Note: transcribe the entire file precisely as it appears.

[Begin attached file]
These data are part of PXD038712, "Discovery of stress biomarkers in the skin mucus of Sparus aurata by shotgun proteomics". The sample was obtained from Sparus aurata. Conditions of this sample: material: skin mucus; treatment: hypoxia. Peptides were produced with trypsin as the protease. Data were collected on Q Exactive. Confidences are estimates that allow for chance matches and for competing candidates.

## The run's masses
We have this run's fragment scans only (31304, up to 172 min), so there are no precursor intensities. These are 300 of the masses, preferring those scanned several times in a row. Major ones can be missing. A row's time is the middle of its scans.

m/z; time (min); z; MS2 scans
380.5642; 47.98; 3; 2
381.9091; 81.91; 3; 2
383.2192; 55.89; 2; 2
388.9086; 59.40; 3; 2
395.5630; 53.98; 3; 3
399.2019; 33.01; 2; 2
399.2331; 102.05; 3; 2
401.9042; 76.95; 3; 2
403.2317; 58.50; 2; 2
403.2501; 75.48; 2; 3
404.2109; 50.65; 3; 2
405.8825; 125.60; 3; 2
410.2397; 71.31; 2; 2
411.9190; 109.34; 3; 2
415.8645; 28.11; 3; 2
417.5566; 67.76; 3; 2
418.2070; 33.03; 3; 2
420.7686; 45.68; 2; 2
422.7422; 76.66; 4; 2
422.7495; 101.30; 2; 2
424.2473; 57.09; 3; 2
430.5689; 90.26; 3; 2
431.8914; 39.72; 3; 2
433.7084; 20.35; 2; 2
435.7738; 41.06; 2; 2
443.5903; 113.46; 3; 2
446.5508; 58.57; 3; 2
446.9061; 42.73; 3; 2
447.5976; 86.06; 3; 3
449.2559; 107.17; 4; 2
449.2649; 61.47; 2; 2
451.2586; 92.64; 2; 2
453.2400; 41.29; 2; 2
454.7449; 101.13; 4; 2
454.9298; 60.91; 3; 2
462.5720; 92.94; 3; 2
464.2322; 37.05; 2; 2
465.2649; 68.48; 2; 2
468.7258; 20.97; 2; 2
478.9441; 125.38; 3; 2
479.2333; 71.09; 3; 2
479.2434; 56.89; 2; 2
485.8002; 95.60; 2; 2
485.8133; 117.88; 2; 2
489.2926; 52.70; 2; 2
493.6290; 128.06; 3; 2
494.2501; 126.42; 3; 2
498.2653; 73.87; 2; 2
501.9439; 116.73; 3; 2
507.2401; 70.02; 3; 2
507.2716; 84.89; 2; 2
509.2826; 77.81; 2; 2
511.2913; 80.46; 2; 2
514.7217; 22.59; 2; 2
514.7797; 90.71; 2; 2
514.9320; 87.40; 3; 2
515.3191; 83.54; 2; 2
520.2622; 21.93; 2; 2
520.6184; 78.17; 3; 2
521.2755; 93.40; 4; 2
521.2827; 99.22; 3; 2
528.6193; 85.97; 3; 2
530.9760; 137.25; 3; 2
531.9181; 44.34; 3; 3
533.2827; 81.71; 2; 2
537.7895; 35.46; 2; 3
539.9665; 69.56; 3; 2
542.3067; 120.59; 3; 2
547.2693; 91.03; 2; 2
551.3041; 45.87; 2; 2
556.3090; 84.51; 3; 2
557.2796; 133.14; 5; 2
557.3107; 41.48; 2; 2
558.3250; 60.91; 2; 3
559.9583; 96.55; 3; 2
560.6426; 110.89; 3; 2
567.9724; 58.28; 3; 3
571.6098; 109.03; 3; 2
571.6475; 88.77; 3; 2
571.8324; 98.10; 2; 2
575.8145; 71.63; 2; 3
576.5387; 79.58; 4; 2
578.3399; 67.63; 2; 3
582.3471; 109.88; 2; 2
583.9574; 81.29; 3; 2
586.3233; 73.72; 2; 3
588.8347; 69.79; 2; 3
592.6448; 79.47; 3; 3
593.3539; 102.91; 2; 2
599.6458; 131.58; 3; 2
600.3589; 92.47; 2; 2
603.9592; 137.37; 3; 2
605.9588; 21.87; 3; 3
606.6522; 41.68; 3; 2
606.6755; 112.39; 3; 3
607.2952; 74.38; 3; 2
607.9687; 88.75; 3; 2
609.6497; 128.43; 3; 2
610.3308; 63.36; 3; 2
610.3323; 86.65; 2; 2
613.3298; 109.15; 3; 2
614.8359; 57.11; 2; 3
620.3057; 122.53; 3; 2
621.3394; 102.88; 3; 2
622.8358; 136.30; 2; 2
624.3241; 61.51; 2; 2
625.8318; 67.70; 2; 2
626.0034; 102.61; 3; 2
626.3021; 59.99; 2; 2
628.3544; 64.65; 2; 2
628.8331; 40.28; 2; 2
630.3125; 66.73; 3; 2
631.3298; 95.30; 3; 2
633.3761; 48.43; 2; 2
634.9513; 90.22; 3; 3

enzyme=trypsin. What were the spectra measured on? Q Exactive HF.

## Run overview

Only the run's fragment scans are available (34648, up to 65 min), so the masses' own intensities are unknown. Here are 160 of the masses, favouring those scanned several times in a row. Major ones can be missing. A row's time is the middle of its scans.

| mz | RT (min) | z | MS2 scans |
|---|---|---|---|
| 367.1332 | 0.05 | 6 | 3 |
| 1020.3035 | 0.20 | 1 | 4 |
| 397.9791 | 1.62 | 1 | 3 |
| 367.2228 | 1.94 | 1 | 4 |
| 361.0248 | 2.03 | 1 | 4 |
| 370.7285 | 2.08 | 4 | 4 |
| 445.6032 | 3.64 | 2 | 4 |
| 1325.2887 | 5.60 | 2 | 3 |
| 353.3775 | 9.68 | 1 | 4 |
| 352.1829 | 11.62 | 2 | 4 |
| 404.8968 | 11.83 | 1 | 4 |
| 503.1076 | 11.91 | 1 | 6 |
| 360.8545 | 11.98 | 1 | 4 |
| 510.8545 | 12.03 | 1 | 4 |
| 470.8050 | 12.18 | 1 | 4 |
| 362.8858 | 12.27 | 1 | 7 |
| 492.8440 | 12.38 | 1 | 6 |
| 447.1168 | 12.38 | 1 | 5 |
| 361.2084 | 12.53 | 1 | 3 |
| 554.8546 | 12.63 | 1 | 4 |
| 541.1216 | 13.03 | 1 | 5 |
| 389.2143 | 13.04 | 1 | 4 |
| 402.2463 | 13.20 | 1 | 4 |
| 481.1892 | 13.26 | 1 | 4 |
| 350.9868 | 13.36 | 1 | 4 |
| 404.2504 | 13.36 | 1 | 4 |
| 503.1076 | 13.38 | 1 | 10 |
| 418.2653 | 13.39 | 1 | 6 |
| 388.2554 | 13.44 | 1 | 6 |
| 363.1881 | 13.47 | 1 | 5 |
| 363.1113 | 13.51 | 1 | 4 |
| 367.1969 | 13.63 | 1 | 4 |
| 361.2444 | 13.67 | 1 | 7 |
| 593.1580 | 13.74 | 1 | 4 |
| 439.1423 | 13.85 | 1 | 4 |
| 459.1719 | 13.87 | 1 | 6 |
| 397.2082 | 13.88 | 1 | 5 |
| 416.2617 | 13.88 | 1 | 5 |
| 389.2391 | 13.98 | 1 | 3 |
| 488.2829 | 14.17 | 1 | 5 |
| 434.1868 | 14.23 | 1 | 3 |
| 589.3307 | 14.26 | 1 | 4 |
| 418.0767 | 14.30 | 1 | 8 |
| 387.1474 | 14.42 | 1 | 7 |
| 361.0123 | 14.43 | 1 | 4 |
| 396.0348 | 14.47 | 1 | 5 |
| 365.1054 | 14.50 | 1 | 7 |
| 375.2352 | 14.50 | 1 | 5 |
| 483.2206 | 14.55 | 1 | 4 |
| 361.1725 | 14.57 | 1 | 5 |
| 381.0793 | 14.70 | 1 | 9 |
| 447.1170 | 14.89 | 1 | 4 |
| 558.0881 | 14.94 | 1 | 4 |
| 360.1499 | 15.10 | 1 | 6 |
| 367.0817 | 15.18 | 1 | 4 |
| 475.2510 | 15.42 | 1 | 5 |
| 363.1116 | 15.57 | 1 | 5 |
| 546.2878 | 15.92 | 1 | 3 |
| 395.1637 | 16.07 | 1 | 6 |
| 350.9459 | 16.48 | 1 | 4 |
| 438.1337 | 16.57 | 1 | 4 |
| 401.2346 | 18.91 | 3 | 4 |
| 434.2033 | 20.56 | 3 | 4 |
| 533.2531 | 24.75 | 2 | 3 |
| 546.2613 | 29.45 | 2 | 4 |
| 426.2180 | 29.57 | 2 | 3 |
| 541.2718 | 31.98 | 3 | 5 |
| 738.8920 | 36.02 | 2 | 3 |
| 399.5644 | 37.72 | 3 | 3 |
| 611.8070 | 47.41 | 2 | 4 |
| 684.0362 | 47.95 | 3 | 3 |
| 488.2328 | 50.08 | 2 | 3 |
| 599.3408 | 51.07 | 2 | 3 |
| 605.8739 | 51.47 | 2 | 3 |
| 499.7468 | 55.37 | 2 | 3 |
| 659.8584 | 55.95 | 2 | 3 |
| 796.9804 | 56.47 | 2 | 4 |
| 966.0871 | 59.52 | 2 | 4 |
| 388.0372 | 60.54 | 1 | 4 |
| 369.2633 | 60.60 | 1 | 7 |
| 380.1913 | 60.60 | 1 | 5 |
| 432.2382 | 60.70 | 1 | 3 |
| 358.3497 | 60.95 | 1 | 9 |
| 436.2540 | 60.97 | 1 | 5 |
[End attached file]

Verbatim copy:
These data are part of PXD038712, "Discovery of stress biomarkers in the skin mucus of Sparus aurata by shotgun proteomics". The sample was obtained from Sparus aurata. Conditions of this sample: material: skin mucus; treatment: hypoxia. Peptides were produced with trypsin as the protease. Data were collected on Q Exactive. Confidences are estimates that allow for chance matches and for competing candidates.

## The run's masses
We have this run's fragment scans only (31304, up to 172 min), so there are no precursor intensities. These are 300 of the masses, preferring those scanned several times in a row. Major ones can be missing. A row's time is the middle of its scans.

m/z; time (min); z; MS2 scans
380.5642; 47.98; 3; 2
381.9091; 81.91; 3; 2
383.2192; 55.89; 2; 2
388.9086; 59.40; 3; 2
395.5630; 53.98; 3; 3
399.2019; 33.01; 2; 2
399.2331; 102.05; 3; 2
401.9042; 76.95; 3; 2
403.2317; 58.50; 2; 2
403.2501; 75.48; 2; 3
404.2109; 50.65; 3; 2
405.8825; 125.60; 3; 2
410.2397; 71.31; 2; 2
411.9190; 109.34; 3; 2
415.8645; 28.11; 3; 2
417.5566; 67.76; 3; 2
418.2070; 33.03; 3; 2
420.7686; 45.68; 2; 2
422.7422; 76.66; 4; 2
422.7495; 101.30; 2; 2
424.2473; 57.09; 3; 2
430.5689; 90.26; 3; 2
431.8914; 39.72; 3; 2
433.7084; 20.35; 2; 2
435.7738; 41.06; 2; 2
443.5903; 113.46; 3; 2
446.5508; 58.57; 3; 2
446.9061; 42.73; 3; 2
447.5976; 86.06; 3; 3
449.2559; 107.17; 4; 2
449.2649; 61.47; 2; 2
451.2586; 92.64; 2; 2
453.2400; 41.29; 2; 2
454.7449; 101.13; 4; 2
454.9298; 60.91; 3; 2
462.5720; 92.94; 3; 2
464.2322; 37.05; 2; 2
465.2649; 68.48; 2; 2
468.7258; 20.97; 2; 2
478.9441; 125.38; 3; 2
479.2333; 71.09; 3; 2
479.2434; 56.89; 2; 2
485.8002; 95.60; 2; 2
485.8133; 117.88; 2; 2
489.2926; 52.70; 2; 2
493.6290; 128.06; 3; 2
494.2501; 126.42; 3; 2
498.2653; 73.87; 2; 2
501.9439; 116.73; 3; 2
507.2401; 70.02; 3; 2
507.2716; 84.89; 2; 2
509.2826; 77.81; 2; 2
511.2913; 80.46; 2; 2
514.7217; 22.59; 2; 2
514.7797; 90.71; 2; 2
514.9320; 87.40; 3; 2
515.3191; 83.54; 2; 2
520.2622; 21.93; 2; 2
520.6184; 78.17; 3; 2
521.2755; 93.40; 4; 2
521.2827; 99.22; 3; 2
528.6193; 85.97; 3; 2
530.9760; 137.25; 3; 2
531.9181; 44.34; 3; 3
533.2827; 81.71; 2; 2
537.7895; 35.46; 2; 3
539.9665; 69.56; 3; 2
542.3067; 120.59; 3; 2
547.2693; 91.03; 2; 2
551.3041; 45.87; 2; 2
556.3090; 84.51; 3; 2
557.2796; 133.14; 5; 2
557.3107; 41.48; 2; 2
558.3250; 60.91; 2; 3
559.9583; 96.55; 3; 2
560.6426; 110.89; 3; 2
567.9724; 58.28; 3; 3
571.6098; 109.03; 3; 2
571.6475; 88.77; 3; 2
571.8324; 98.10; 2; 2
575.8145; 71.63; 2; 3
576.5387; 79.58; 4; 2
578.3399; 67.63; 2; 3
582.3471; 109.88; 2; 2
583.9574; 81.29; 3; 2
586.3233; 73.72; 2; 3
588.8347; 69.79; 2; 3
592.6448; 79.47; 3; 3
593.3539; 102.91; 2; 2
599.6458; 131.58; 3; 2
600.3589; 92.47; 2; 2
603.9592; 137.37; 3; 2
605.9588; 21.87; 3; 3
606.6522; 41.68; 3; 2
606.6755; 112.39; 3; 3
607.2952; 74.38; 3; 2
607.9687; 88.75; 3; 2
609.6497; 128.43; 3; 2
610.3308; 63.36; 3; 2
610.3323; 86.65; 2; 2
613.3298; 109.15; 3; 2
614.8359; 57.11; 2; 3
620.3057; 122.53; 3; 2
621.3394; 102.88; 3; 2
622.8358; 136.30; 2; 2
624.3241; 61.51; 2; 2
625.8318; 67.70; 2; 2
626.0034; 102.61; 3; 2
626.3021; 59.99; 2; 2
628.3544; 64.65; 2; 2
628.8331; 40.28; 2; 2
630.3125; 66.73; 3; 2
631.3298; 95.30; 3; 2
633.3761; 48.43; 2; 2
634.9513; 90.22; 3; 3

enzyme=trypsin. What were the spectra measured on? Q Exactive HF.

## Run overview

Only the run's fragment scans are available (34648, up to 65 min), so the masses' own intensities are unknown. Here are 160 of the masses, favouring those scanned several times in a row. Major ones can be missing. A row's time is the middle of its scans.

| mz | RT (min) | z | MS2 scans |
|---|---|---|---|
| 367.1332 | 0.05 | 6 | 3 |
| 1020.3035 | 0.20 | 1 | 4 |
| 397.9791 | 1.62 | 1 | 3 |
| 367.2228 | 1.94 | 1 | 4 |
| 361.0248 | 2.03 | 1 | 4 |
| 370.7285 | 2.08 | 4 | 4 |
| 445.6032 | 3.64 | 2 | 4 |
| 1325.2887 | 5.60 | 2 | 3 |
| 353.3775 | 9.68 | 1 | 4 |
| 352.1829 | 11.62 | 2 | 4 |
| 404.8968 | 11.83 | 1 | 4 |
| 503.1076 | 11.91 | 1 | 6 |
| 360.8545 | 11.98 | 1 | 4 |
| 510.8545 | 12.03 | 1 | 4 |
| 470.8050 | 12.18 | 1 | 4 |
| 362.8858 | 12.27 | 1 | 7 |
| 492.8440 | 12.38 | 1 | 6 |
| 447.1168 | 12.38 | 1 | 5 |
| 361.2084 | 12.53 | 1 | 3 |
| 554.8546 | 12.63 | 1 | 4 |
| 541.1216 | 13.03 | 1 | 5 |
| 389.2143 | 13.04 | 1 | 4 |
| 402.2463 | 13.20 | 1 | 4 |
| 481.1892 | 13.26 | 1 | 4 |
| 350.9868 | 13.36 | 1 | 4 |
| 404.2504 | 13.36 | 1 | 4 |
| 503.1076 | 13.38 | 1 | 10 |
| 418.2653 | 13.39 | 1 | 6 |
| 388.2554 | 13.44 | 1 | 6 |
| 363.1881 | 13.47 | 1 | 5 |
| 363.1113 | 13.51 | 1 | 4 |
| 367.1969 | 13.63 | 1 | 4 |
| 361.2444 | 13.67 | 1 | 7 |
| 593.1580 | 13.74 | 1 | 4 |
| 439.1423 | 13.85 | 1 | 4 |
| 459.1719 | 13.87 | 1 | 6 |
| 397.2082 | 13.88 | 1 | 5 |
| 416.2617 | 13.88 | 1 | 5 |
| 389.2391 | 13.98 | 1 | 3 |
| 488.2829 | 14.17 | 1 | 5 |
| 434.1868 | 14.23 | 1 | 3 |
| 589.3307 | 14.26 | 1 | 4 |
| 418.0767 | 14.30 | 1 | 8 |
| 387.1474 | 14.42 | 1 | 7 |
| 361.0123 | 14.43 | 1 | 4 |
| 396.0348 | 14.47 | 1 | 5 |
| 365.1054 | 14.50 | 1 | 7 |
| 375.2352 | 14.50 | 1 | 5 |
| 483.2206 | 14.55 | 1 | 4 |
| 361.1725 | 14.57 | 1 | 5 |
| 381.0793 | 14.70 | 1 | 9 |
| 447.1170 | 14.89 | 1 | 4 |
| 558.0881 | 14.94 | 1 | 4 |
| 360.1499 | 15.10 | 1 | 6 |
| 367.0817 | 15.18 | 1 | 4 |
| 475.2510 | 15.42 | 1 | 5 |
| 363.1116 | 15.57 | 1 | 5 |
| 546.2878 | 15.92 | 1 | 3 |
| 395.1637 | 16.07 | 1 | 6 |
| 350.9459 | 16.48 | 1 | 4 |
| 438.1337 | 16.57 | 1 | 4 |
| 401.2346 | 18.91 | 3 | 4 |
| 434.2033 | 20.56 | 3 | 4 |
| 533.2531 | 24.75 | 2 | 3 |
| 546.2613 | 29.45 | 2 | 4 |
| 426.2180 | 29.57 | 2 | 3 |
| 541.2718 | 31.98 | 3 | 5 |
| 738.8920 | 36.02 | 2 | 3 |
| 399.5644 | 37.72 | 3 | 3 |
| 611.8070 | 47.41 | 2 | 4 |
| 684.0362 | 47.95 | 3 | 3 |
| 488.2328 | 50.08 | 2 | 3 |
| 599.3408 | 51.07 | 2 | 3 |
| 605.8739 | 51.47 | 2 | 3 |
| 499.7468 | 55.37 | 2 | 3 |
| 659.8584 | 55.95 | 2 | 3 |
| 796.9804 | 56.47 | 2 | 4 |
| 966.0871 | 59.52 | 2 | 4 |
| 388.0372 | 60.54 | 1 | 4 |
| 369.2633 | 60.60 | 1 | 7 |
| 380.1913 | 60.60 | 1 | 5 |
| 432.2382 | 60.70 | 1 | 3 |
| 358.3497 | 60.95 | 1 | 9 |
| 436.2540 | 60.97 | 1 | 5 |